When I was 10, I had my “choice” of three television channels to watch, we could not watch TV until after dinner, and the TV was off by 8:00 PM. My kids grew up with at first dozens and then hundreds of stations to watch, and now as young adults they watch whatever episode of whatever show at whatever time they want.
When I was a senior in high school, I didn’t apply to college, I just assumed I was going and would show up somewhere. I never really planned to go to graduate school, I just knew I was going. And, as I think about the decision to go into an academic teaching job, I realize that I really didn’t think much about that. My professors expected me to go into academia, and that’s what I did. My binge-watching kids are now young adults and facing an entirely different world of work – one in which they not only will pick the career they want, but one in which they build the career they want. Understanding the difference between picking a career and building a career is the critical first step in owning a career, and the first step towards a career that we can look back on as meaningful and joyful.
40 years ago, management professor Douglas Hall coined the term “protean career.” A protean career is one in which in which the individual (not one’s organization) is responsible for career choice, in which our core values drive career decisions, and in which career success is driven by personal criteria of satisfaction and meaning (Hall, 2004). It’s not a career in which we pursue the paths our parents or teachers choose for us, it’s not one in which we assume we have a job for life and our employer will “take care of us.”
If it weren’t for that whole personal satisfaction and meaning thing, I think I would prefer my world. It’s easier to grow up and enter adulthood thinking everything will work out. As a university professor, I am continually surprised (and saddened) by the number of 18 year-olds who are stressed because “they don’t know what they want to be when they grow up.” (Here’s a secret, I still don’t!) Many college graduates are trying to figure out where they fit in the “gig economy,” where no one has a job, but everyone can hustle to find specific roles that match their skills and let them do what they do best. I never thought about any of that, never worried about it.
In hindsight, I realize how lucky I really was to find a career that I found so deeply meaningful. If I had to do it over again, I wouldn’t have relied on good fortune. I would have owned my career, from the beginning.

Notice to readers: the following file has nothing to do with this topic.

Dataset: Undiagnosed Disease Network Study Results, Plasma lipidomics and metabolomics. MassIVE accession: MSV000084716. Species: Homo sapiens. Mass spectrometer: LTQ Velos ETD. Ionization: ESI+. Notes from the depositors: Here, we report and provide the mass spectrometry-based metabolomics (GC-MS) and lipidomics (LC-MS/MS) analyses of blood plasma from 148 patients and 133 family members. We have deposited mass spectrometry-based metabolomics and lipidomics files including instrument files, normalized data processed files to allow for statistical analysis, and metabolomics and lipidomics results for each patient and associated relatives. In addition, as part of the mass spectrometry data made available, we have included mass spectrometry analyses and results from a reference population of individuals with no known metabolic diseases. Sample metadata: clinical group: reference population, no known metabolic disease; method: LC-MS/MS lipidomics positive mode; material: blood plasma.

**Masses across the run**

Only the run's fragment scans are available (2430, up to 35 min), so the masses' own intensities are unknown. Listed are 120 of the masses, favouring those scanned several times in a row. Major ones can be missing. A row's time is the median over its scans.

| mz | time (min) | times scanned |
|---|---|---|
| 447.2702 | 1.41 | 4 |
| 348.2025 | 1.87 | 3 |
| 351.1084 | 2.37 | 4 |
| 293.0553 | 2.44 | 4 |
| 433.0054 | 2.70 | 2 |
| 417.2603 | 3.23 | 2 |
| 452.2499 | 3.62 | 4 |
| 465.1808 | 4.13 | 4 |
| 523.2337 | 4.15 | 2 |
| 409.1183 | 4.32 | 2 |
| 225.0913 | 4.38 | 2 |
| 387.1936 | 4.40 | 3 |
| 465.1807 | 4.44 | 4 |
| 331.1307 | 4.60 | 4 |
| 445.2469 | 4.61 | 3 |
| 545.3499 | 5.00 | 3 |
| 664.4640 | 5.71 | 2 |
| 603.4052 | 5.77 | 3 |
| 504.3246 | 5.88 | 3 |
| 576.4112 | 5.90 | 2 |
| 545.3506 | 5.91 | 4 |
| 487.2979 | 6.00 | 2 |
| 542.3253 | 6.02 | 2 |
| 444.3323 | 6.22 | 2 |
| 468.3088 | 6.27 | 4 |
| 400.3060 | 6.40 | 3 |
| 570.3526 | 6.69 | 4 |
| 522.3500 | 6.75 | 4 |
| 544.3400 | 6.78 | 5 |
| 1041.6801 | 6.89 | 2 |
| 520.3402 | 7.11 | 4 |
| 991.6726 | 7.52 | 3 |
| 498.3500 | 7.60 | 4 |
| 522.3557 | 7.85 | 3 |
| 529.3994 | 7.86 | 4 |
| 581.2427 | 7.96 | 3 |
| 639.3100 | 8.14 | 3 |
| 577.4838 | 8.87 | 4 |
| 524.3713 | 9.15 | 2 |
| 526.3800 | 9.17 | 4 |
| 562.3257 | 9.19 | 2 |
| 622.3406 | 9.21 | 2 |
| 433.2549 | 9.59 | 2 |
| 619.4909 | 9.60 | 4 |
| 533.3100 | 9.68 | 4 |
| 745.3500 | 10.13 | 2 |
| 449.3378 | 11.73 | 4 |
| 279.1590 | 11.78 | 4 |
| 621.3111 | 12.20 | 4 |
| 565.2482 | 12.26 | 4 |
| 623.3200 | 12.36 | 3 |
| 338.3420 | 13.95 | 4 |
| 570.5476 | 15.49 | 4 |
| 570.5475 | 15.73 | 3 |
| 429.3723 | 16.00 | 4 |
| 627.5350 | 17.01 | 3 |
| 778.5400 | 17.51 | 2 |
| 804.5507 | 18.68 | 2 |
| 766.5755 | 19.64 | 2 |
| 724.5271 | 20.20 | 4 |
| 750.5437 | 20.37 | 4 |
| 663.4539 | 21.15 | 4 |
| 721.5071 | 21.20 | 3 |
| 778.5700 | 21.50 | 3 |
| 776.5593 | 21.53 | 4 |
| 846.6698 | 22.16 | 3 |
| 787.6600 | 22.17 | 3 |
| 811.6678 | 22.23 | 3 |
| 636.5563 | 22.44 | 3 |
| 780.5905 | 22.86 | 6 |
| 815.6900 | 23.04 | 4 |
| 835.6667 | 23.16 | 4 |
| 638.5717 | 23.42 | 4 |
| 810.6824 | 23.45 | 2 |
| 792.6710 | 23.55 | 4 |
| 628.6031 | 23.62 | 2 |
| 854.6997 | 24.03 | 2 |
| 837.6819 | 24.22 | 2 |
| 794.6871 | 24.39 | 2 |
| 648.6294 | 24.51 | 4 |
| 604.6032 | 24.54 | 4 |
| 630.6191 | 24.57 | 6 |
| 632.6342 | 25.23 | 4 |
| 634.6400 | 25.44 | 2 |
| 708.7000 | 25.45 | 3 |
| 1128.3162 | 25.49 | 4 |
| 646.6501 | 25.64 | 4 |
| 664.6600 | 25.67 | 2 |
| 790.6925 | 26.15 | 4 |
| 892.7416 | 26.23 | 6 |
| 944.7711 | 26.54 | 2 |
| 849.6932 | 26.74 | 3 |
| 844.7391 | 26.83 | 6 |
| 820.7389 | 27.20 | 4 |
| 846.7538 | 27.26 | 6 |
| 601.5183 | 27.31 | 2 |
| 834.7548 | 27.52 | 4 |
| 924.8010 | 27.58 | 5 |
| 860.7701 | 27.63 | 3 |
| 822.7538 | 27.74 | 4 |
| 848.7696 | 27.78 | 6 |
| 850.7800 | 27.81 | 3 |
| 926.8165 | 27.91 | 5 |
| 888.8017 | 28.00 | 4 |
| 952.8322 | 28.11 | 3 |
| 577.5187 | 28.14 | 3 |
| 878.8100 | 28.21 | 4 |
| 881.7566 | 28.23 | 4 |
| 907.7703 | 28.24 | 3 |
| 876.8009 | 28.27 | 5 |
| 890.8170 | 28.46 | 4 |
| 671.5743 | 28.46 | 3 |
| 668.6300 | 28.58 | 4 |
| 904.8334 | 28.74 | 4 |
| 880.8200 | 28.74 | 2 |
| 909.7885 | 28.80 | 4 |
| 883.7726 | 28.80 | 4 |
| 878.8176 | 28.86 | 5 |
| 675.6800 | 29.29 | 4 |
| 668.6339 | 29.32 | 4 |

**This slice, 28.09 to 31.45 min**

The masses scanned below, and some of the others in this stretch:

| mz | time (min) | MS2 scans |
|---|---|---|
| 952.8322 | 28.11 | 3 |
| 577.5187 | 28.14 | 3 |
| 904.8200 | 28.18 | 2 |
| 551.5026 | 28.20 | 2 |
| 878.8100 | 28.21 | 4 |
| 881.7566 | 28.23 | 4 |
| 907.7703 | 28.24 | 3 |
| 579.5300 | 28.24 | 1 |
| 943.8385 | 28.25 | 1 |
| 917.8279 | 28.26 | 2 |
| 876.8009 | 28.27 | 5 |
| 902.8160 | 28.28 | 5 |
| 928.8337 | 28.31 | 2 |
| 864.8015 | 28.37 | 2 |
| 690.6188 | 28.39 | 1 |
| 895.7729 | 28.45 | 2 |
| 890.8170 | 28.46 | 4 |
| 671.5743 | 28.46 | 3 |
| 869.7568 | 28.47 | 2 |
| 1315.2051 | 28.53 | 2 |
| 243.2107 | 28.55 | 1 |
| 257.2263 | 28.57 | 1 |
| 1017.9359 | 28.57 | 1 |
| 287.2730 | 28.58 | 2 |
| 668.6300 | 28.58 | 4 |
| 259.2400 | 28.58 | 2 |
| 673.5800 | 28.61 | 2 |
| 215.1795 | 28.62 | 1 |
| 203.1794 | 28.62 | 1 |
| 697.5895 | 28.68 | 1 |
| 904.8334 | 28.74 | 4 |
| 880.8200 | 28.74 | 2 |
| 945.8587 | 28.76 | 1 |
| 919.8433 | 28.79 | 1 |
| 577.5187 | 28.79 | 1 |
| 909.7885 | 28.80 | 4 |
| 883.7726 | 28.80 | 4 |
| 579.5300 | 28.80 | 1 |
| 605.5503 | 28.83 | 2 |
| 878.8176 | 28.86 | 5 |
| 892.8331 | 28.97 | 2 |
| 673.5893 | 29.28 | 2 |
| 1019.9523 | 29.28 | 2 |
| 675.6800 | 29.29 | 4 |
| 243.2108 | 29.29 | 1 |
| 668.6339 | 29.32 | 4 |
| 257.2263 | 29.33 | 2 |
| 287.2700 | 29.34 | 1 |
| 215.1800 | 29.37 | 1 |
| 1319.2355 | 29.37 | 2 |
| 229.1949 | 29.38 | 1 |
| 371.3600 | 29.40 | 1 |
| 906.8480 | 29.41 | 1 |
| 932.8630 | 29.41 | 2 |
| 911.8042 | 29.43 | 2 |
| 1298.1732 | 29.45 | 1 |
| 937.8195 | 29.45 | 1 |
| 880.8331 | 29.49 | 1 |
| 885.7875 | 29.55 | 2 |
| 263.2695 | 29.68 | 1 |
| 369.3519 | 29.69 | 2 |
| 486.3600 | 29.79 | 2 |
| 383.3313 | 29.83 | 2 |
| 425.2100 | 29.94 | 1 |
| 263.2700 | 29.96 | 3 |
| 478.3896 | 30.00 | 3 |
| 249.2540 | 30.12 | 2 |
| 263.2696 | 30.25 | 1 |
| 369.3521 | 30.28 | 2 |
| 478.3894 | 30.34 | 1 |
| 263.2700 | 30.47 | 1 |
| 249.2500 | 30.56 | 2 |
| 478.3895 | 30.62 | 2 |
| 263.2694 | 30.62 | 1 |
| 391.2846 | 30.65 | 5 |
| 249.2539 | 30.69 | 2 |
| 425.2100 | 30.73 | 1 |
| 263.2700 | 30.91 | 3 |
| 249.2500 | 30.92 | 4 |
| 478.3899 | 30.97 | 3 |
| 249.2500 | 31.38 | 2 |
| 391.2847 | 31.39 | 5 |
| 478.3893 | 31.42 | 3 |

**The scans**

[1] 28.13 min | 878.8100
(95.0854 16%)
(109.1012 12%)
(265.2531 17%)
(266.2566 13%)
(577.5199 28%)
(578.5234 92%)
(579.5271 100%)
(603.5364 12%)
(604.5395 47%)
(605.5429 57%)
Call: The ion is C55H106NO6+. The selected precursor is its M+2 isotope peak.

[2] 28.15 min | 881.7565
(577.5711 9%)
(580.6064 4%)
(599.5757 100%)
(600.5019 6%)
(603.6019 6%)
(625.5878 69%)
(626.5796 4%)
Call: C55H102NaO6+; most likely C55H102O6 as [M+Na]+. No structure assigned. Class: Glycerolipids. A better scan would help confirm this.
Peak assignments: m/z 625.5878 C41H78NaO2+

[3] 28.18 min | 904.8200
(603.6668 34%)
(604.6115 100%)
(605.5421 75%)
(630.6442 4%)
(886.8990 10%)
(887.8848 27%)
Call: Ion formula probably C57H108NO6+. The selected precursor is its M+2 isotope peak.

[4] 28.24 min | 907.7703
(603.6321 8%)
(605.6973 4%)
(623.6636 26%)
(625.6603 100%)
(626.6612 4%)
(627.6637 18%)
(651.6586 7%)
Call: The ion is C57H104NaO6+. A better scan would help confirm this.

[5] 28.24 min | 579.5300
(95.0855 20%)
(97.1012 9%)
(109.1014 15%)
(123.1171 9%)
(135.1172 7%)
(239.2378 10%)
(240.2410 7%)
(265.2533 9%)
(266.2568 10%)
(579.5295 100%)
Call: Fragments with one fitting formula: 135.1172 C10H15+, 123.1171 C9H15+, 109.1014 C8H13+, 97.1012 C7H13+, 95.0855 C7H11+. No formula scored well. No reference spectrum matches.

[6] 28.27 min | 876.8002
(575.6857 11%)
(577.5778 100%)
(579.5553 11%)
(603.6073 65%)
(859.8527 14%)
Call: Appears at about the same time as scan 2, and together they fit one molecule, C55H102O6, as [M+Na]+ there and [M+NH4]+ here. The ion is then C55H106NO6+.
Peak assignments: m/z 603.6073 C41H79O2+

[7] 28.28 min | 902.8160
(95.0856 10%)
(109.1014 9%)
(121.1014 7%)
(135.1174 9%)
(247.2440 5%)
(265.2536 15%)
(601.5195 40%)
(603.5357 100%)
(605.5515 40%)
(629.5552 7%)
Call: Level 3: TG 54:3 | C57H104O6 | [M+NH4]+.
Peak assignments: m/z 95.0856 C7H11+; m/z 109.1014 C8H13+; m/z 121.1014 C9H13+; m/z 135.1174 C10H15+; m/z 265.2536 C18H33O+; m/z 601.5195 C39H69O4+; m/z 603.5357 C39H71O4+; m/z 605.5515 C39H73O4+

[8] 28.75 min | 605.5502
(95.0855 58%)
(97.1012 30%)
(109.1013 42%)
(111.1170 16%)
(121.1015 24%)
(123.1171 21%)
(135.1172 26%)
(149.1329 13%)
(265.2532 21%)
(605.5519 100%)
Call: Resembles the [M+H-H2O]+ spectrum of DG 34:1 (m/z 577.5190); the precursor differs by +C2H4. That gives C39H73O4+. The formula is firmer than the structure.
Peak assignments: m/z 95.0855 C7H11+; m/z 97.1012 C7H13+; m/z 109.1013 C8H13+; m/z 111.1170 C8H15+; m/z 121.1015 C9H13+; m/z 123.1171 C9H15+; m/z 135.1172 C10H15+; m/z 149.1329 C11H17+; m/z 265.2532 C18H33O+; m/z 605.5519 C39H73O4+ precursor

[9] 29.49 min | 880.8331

If you are old enough, you remember the first time you bought your own plane ticket online. That was something only a travel agent could do! You remember hitting the submit button and worrying you’d wind up on the wrong flight on the wrong day, for the wrong price. Jump to today – we not only schedule our own travel, we plan and book full vacations. If you can build a vacation, why can’t you build a career?
Here’s another secret – I have booked the wrong flight, or the wrong day. But, I also have gotten a lot better at using online tools to make better travel decisions. And, while maybe it’s not a secret, it’s a fact – people my age, who didn’t own their careers, changed jobs nearly a dozen times in their work lives. Which means we made a decision (or someone made it for us), we changed our minds, we changed our minds, over and over. So, what do you have to lose?
I would suggest that what you have to lose is your best chance to find meaning and purpose in your lives. Growing up, my kids heard me say over and over, “If you love what you do, you never have to go to work.” What if that’s true?
You may be in a career or a career path that you love. That’s great! You can stop reading here. You may be in one that you don’t like. You may be searching still. If you are still reading, my advice is simple: Begin by thinking about the difference between picking a career and building that career. There is still much work to do, but reflect on who’s career is it. What does purpose and meaning look like to you? Who owns the career you will follow?
Hall, D. T. (1976). Careers in organizations. Glenview, IL: Scott, Foresman.
Hall, D. T. (2004). The protean career: A quarter-century journey. Journal of Vocational Behavior, 65, 1-13.